Here, similar to Jackson and Melancon, Plaintiff has brought claims for damages under TILA more than one year after signing the agreement. As Defendants point out, Plaintiff filed his lawsuit on May 2, 2017, but he entered into the lease on December 2, 2014.[60] Moreover, similar to Jackson, nothing prevented Plaintiff from comparing the lease documents and TILA's statutory and regulatory requirements. As a result, it “appears beyond doubt that plaintiff can prove no set of facts in support of his [TILA] claim which would entitle him to relief.” Considering that Plaintiff's TILA claims are barred by the applicable statute of limitations, it is unnecessary to evaluate Defendants's additional TILA arguments.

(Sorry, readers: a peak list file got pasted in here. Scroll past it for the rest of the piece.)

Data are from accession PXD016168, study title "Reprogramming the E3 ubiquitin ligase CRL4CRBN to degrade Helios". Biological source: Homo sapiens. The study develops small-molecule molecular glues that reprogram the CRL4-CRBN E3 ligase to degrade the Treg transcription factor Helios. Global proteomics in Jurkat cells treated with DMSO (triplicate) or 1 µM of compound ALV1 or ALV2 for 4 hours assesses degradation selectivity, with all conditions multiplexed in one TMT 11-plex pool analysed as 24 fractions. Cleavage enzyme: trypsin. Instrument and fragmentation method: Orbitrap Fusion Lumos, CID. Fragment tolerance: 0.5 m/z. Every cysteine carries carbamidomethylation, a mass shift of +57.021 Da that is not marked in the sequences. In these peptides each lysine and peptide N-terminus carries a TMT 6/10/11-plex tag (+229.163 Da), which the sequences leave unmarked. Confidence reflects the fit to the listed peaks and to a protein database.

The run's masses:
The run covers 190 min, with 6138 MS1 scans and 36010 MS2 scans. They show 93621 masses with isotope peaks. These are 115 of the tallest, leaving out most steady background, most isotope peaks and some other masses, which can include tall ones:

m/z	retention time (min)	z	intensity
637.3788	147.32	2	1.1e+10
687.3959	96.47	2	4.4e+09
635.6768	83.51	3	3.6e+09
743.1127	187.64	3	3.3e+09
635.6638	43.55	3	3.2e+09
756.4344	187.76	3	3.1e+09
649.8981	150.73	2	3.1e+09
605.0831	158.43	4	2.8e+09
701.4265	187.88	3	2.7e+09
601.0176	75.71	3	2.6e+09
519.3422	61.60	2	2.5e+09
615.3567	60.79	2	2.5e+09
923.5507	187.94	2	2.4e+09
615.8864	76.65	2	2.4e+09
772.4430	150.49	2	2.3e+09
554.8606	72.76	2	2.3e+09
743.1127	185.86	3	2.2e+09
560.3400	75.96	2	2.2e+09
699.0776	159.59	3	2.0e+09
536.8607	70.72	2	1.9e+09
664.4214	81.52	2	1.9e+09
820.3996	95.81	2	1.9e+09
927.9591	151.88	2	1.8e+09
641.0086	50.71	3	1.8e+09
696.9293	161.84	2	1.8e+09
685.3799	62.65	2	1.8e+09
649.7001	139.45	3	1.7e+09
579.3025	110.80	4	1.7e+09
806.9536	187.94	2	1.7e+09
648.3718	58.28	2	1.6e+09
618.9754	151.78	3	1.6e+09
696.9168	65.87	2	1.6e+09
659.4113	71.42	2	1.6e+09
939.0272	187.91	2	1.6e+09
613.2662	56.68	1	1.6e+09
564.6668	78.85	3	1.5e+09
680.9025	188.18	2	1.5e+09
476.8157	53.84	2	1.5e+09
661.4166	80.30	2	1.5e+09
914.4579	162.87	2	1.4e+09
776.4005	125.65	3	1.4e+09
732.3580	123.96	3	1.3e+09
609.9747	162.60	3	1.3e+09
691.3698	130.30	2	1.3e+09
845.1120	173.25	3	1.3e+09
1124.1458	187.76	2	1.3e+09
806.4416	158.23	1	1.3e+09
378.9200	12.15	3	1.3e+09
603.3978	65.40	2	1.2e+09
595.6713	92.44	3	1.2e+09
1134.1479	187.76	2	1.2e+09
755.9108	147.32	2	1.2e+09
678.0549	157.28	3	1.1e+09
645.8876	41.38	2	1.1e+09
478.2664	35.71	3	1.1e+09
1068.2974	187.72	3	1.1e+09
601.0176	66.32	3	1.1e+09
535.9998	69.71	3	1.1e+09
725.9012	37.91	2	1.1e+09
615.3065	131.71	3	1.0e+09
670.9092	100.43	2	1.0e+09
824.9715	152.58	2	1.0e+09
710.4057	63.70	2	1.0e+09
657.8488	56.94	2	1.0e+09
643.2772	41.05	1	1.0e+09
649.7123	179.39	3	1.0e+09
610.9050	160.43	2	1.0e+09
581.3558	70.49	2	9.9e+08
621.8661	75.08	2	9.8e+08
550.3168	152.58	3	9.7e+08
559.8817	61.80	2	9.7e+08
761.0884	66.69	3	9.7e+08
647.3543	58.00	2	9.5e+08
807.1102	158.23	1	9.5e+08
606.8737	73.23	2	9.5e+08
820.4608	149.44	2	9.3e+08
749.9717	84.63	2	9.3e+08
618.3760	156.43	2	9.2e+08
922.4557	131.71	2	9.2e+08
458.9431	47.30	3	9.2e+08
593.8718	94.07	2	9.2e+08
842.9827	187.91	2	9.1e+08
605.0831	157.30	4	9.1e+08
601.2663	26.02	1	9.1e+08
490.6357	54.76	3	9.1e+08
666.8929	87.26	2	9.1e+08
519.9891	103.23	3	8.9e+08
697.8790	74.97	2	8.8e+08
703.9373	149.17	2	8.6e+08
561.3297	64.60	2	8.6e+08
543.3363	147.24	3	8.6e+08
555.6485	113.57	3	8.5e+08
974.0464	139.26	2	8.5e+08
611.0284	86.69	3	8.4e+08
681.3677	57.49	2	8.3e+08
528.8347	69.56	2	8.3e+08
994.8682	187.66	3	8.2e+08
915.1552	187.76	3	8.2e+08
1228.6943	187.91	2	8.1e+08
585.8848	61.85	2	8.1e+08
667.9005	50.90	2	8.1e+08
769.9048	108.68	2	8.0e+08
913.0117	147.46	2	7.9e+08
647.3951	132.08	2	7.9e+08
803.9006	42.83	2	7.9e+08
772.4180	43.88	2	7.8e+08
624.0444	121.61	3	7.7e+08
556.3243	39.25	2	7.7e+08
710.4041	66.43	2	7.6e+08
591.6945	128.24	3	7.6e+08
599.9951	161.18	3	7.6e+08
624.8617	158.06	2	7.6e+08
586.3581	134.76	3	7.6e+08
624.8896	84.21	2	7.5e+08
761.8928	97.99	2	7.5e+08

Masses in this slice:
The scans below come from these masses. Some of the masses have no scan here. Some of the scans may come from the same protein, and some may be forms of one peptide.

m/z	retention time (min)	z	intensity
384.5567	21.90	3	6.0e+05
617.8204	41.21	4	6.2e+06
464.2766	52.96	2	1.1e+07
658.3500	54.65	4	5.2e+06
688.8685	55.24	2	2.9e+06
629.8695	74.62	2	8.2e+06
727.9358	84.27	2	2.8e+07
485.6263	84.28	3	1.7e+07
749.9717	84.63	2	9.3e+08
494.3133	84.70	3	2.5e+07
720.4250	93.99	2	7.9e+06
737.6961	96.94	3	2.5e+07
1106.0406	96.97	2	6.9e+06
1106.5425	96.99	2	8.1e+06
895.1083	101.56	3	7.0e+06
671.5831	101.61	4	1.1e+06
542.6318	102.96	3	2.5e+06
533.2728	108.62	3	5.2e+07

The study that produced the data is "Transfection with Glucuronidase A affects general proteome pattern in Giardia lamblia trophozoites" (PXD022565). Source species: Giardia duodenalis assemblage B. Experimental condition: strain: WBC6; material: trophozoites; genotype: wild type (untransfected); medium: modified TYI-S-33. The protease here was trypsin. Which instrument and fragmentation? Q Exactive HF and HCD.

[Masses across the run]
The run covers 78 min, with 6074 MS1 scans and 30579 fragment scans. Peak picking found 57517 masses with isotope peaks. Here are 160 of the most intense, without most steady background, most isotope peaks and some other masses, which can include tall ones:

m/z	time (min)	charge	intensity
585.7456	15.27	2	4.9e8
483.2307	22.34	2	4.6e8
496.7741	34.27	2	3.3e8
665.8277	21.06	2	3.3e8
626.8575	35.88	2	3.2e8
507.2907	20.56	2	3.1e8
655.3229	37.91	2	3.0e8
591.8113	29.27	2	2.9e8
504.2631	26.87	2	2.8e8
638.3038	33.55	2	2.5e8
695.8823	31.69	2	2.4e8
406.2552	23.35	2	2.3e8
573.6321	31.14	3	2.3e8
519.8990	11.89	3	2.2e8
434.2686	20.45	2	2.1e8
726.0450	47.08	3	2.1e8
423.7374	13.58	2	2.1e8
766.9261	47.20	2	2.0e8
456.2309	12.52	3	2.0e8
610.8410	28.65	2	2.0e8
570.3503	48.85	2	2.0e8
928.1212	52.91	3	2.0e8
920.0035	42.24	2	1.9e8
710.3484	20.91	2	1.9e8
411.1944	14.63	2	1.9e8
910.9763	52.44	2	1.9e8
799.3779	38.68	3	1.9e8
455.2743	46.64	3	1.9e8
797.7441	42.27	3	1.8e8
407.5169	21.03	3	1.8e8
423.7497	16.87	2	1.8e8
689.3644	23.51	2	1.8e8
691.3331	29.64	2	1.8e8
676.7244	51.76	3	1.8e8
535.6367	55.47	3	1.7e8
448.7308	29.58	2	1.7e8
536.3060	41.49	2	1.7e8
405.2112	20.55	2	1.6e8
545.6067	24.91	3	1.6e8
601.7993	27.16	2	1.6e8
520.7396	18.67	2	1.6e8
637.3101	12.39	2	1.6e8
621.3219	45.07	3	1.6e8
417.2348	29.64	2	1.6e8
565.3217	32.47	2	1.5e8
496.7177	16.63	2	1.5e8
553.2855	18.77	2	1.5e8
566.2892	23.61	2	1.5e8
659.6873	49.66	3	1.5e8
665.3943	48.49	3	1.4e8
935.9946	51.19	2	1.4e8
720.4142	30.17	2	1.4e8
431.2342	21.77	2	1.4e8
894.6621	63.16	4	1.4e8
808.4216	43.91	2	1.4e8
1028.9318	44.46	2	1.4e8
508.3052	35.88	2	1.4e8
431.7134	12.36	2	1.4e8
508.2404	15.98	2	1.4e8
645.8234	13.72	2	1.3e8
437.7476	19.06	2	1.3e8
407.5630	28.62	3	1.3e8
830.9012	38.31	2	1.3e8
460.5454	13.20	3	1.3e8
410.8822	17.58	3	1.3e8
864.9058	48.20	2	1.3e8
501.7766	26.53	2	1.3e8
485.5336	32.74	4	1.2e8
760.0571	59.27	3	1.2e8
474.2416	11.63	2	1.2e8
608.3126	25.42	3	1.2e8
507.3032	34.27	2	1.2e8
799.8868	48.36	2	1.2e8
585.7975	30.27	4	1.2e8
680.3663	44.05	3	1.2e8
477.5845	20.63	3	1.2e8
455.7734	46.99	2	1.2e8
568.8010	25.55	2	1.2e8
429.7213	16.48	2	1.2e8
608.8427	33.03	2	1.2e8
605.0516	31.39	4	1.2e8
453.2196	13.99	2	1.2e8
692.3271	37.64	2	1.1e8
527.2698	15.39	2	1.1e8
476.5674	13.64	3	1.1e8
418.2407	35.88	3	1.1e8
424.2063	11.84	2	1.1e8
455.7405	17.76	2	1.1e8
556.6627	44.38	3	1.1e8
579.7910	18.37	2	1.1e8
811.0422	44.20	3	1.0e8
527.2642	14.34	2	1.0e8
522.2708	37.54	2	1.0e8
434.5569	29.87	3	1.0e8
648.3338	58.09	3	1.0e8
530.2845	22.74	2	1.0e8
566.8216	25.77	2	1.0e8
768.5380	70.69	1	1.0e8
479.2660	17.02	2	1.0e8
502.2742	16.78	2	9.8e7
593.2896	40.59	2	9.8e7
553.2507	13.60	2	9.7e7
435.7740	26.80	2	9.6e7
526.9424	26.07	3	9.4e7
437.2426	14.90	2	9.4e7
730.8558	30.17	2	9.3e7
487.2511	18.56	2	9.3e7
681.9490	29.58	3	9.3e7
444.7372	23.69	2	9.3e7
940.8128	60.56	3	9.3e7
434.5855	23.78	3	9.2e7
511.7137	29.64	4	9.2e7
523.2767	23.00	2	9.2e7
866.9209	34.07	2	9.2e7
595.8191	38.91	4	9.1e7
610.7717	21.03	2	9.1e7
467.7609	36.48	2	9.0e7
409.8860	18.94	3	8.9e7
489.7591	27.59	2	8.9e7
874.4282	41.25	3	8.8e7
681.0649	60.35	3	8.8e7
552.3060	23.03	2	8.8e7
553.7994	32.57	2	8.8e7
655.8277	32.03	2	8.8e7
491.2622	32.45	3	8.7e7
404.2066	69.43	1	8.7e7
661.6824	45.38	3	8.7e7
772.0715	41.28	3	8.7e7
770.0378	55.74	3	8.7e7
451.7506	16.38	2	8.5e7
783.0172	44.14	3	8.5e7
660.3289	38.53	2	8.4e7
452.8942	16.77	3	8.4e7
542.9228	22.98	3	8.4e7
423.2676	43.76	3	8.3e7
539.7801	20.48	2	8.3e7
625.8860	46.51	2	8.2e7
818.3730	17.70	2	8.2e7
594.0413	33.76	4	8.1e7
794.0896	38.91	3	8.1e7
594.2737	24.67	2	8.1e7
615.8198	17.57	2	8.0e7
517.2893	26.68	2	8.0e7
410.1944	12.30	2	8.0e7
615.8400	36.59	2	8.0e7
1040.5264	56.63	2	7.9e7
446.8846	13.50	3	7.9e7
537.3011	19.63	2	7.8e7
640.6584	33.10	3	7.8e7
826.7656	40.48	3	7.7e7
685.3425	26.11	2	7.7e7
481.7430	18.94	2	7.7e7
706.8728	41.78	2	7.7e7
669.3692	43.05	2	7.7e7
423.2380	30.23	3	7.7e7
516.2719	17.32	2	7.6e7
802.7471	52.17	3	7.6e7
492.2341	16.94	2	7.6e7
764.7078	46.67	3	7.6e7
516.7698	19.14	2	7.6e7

B. Whether Plaintiff has stated an ADA claim

         Defendants argue that Plaintiff has not alleged facts that would give rise to a claim under the ADA, as Plaintiff “has not alleged any act of discrimination based on a disability in the context of public services or public accommodations provided by GM Financial . . . [and] does not allege that he was employed by GM Financial.”[61]

         In opposition, Plaintiff states that he “is a 100% disabled individual, whose disability appears to have been dismissed and trashed by the insensitive assertions of defense counsel, as a prolongation of a distraction.”[62]

         The ADA prohibits discrimination on the basis of disability in terms of employment, [63] the services of a public entity, ...